FORT LAUDERDALE, Fla. — The Army’s Network Integration Evaluation is the service’s golden child right now. It’s the example service leaders point to anytime questions come up about the service’s woeful acquisition track record.
In only its second year, generals have tried to climb over each other to hitch their units or agencies to the NIE bandwagon. But observers worry the NIE’s early popularity could cause its downfall if Army leaders don’t restrict the evaluation’s growth.
Officials designed the NIE to give the Army an “agile” acquisition system to keep up with the pace of technology as the service develops the next generation battlefield communications system. The Army’s network is its top modernization priority — above even the sexier Ground Combat Vehicle.
So to help get the next-gen network, the Army adopted a premise that may seem simple and obvious to outsiders: The Army outfits a brigade of combat-hardened soldiers with the latest tech gadgets. It sends them out to White Sands Missile Range, N.M., to simulate battle scenarios. Then leaders ask troops two simple questions: Did the gadgets work and did they make the job easier?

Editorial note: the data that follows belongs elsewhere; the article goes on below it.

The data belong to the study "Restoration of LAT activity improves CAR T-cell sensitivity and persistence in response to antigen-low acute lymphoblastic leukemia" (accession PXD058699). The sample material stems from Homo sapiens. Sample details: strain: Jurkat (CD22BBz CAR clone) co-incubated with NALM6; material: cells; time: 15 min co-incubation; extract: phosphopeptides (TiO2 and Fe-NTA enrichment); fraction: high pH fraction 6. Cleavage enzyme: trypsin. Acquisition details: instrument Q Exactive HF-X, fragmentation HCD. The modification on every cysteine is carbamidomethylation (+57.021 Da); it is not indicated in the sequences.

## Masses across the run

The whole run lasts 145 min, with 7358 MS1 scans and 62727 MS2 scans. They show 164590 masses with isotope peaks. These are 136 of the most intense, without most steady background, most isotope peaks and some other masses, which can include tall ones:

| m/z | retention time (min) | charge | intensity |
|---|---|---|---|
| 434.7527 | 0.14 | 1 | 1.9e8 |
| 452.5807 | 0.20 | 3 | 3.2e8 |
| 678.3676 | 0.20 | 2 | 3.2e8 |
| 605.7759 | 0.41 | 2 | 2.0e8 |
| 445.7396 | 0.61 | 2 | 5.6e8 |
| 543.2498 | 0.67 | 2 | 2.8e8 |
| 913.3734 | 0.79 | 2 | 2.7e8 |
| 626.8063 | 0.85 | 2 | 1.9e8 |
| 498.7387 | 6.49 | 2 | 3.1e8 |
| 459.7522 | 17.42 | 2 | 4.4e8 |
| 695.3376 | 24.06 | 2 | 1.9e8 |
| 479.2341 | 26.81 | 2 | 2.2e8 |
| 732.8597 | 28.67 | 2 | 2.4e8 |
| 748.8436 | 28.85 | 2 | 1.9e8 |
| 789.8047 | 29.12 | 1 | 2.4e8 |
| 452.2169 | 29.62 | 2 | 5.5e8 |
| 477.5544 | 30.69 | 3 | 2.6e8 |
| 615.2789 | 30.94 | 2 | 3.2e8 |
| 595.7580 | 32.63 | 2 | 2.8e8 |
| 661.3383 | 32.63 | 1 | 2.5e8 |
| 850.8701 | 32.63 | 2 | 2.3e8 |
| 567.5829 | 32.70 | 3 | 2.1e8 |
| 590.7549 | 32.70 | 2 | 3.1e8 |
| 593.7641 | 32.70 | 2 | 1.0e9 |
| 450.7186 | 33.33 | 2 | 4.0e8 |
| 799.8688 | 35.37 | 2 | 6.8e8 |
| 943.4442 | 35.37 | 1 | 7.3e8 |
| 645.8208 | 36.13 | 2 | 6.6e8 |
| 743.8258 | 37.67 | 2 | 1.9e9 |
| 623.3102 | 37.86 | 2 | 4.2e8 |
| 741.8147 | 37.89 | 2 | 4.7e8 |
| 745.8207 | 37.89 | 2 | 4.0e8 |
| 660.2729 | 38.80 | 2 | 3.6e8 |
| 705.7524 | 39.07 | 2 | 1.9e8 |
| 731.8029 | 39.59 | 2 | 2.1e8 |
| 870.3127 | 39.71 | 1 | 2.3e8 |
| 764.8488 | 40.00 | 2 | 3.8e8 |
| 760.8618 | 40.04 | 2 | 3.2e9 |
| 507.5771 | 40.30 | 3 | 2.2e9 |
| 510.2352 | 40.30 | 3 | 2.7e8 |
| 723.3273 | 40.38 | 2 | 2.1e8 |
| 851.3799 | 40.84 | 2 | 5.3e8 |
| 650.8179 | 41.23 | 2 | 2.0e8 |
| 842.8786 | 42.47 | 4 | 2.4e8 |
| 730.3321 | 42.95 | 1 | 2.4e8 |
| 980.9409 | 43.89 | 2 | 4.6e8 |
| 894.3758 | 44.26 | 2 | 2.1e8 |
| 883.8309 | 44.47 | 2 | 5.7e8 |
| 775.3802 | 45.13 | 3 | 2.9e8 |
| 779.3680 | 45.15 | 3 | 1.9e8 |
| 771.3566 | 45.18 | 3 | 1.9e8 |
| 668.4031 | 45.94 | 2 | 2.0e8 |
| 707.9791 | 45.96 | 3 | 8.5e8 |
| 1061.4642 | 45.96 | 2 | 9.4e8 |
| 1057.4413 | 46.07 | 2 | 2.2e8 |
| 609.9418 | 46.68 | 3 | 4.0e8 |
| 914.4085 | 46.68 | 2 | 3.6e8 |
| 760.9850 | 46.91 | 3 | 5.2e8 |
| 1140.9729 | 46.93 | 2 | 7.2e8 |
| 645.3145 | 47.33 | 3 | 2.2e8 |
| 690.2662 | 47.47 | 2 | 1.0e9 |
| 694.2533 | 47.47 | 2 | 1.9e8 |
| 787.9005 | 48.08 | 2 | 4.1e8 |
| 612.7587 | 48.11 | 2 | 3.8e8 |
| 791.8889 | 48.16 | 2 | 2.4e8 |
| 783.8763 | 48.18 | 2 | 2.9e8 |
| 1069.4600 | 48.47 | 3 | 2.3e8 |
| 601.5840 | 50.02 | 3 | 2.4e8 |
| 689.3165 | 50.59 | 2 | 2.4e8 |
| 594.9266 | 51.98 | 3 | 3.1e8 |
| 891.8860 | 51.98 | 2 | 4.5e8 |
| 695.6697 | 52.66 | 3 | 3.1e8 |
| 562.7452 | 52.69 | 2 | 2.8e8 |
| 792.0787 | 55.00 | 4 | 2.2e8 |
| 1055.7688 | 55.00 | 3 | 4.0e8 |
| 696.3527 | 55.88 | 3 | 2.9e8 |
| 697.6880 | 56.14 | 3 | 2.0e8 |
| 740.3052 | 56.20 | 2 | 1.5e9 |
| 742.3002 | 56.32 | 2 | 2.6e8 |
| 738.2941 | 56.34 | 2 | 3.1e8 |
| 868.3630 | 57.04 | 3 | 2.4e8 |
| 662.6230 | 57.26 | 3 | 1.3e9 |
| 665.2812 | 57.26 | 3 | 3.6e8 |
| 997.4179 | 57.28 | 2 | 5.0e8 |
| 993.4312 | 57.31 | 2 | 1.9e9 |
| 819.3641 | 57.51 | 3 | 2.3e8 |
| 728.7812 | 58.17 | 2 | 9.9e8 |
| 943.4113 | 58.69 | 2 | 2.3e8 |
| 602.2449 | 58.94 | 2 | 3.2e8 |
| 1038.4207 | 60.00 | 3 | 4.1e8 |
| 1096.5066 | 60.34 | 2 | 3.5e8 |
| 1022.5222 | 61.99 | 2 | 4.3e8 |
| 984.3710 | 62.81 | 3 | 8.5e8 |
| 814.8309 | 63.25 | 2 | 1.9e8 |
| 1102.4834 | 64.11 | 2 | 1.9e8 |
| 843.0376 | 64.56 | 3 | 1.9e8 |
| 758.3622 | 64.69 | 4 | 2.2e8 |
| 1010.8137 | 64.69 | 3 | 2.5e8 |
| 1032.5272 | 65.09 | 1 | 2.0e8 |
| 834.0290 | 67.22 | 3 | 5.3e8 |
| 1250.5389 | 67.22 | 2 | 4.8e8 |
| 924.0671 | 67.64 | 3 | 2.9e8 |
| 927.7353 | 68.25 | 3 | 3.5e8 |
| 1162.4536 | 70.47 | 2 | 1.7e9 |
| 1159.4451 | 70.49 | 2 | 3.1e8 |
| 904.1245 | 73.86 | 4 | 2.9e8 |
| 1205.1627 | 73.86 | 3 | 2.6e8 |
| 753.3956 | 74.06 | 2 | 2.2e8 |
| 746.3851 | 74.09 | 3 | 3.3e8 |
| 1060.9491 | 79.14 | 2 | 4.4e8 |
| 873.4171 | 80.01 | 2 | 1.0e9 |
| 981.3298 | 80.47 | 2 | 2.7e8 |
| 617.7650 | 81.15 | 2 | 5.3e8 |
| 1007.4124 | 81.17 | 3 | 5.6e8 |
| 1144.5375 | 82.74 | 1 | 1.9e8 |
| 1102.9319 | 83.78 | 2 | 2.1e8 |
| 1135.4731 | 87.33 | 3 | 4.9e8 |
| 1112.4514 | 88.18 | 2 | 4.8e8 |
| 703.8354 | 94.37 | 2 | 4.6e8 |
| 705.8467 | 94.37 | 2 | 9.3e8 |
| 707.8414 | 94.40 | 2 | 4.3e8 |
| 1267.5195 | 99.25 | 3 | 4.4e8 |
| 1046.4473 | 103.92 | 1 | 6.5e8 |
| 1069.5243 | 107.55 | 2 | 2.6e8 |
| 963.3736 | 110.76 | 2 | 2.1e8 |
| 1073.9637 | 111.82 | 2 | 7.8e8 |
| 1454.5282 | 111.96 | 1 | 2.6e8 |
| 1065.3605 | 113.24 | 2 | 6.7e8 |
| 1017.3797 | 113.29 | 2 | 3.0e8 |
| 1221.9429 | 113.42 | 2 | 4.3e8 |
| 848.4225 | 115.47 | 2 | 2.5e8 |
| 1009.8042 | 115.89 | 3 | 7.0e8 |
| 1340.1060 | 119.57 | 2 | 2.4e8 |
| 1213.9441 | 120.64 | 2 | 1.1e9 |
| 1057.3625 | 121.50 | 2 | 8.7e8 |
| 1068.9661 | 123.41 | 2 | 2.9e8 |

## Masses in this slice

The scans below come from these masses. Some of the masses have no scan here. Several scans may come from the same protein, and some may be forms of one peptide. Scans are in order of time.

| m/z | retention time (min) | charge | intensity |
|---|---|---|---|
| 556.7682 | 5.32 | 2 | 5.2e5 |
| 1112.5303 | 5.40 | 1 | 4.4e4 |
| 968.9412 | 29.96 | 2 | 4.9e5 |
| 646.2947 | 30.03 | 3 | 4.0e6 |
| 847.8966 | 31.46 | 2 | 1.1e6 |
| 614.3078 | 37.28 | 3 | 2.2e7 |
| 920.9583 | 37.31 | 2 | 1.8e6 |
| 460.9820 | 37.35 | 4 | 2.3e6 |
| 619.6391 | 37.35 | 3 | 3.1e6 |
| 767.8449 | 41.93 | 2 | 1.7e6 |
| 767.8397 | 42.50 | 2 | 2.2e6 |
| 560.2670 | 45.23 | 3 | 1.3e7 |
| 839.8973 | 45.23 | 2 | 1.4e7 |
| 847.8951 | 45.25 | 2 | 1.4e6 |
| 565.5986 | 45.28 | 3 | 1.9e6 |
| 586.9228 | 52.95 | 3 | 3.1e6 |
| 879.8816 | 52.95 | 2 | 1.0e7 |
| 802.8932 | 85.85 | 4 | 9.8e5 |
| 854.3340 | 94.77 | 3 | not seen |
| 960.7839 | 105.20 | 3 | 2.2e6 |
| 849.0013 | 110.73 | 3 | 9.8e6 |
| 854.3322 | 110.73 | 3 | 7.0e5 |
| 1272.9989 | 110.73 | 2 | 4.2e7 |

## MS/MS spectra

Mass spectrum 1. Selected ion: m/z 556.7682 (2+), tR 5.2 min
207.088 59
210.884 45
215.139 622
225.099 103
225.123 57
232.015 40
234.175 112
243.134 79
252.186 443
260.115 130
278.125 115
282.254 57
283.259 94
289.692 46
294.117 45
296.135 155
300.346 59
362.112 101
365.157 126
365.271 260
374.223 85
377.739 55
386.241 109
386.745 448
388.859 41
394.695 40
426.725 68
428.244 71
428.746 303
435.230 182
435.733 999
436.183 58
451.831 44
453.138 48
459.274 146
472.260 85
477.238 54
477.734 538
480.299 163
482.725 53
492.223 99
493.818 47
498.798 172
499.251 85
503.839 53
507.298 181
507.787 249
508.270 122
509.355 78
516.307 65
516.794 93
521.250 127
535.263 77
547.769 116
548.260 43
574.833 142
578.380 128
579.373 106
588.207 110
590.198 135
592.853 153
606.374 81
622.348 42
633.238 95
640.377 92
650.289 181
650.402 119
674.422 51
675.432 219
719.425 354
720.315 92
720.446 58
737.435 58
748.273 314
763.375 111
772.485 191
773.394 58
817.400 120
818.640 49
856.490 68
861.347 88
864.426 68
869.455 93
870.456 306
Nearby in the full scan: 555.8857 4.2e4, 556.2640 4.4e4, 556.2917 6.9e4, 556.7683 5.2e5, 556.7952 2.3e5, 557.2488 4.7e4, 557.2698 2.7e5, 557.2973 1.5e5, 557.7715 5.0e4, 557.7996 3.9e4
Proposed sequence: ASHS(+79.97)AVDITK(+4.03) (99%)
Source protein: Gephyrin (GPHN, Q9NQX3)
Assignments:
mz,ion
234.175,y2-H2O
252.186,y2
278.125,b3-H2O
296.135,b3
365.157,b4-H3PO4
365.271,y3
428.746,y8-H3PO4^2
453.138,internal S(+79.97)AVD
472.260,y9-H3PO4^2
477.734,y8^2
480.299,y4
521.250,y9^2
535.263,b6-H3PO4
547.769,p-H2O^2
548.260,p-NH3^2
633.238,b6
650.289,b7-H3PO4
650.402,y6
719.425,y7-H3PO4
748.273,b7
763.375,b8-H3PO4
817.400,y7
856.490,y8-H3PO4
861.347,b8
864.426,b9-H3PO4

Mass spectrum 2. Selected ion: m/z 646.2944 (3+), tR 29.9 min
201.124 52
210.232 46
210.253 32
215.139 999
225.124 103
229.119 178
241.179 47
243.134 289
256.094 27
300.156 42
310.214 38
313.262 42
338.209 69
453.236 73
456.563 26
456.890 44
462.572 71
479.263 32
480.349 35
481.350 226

The Army plans to hold two NIEs per year. Soldiers with 2nd Brigade, 1st Armored Division stationed at Fort Bliss, Texas, completed the first NIE iteration in June 2011 and the second last November.
The watershed moment of the NIE’s short history occurred when Army leaders cancelled Boeing’s Ground Mobile Radio after soldiers at the NIE said the radio overheated too often and took too long to reboot. Defense industry executives found out quickly that the Army meant business before the NIE truly had hit its stride.
Still, service leaders are already wrestling with attracting more small businesses; keeping the NIE from growing too big; and preventing it from getting too cozy with the defense industry.
NIE leaders must toe a line between growing too big and not incorporating the right agencies to properly test the network. A common talking point for Army leadership is the network touches everything. Therefore, any and every unit could justify throwing its hat in the NIE ring and earning an NIE bullet for its colonel’s next officer evaluation report.
Grow too big, though, and the Army can’t react quickly enough to keep up with the pace of technology.
“It’s a danger because it’s the nature of the Army to keep growing,” said Dennis Moran, Harris Corp’s vice president for global business development.
The traditional “program of record” approach to acquisition will not work when developing the Army’s network. Col. Dan Hughes, director of the Army’s System of Systems Integration Directorate, said that approach would lead to the Army fielding soldiers with Motorola flip phones rather than the Android smartphones soldiers tested in the first two NIEs.
Before, Army leaders huddled at Training and Doctrine Command, filled out a list of requirements, and then handed it off to industry to build the next great weapon or vehicle. Too often that meant deadlines and costs spiraled and programs like Future Combat Systems ended up in the acquisition graveyard.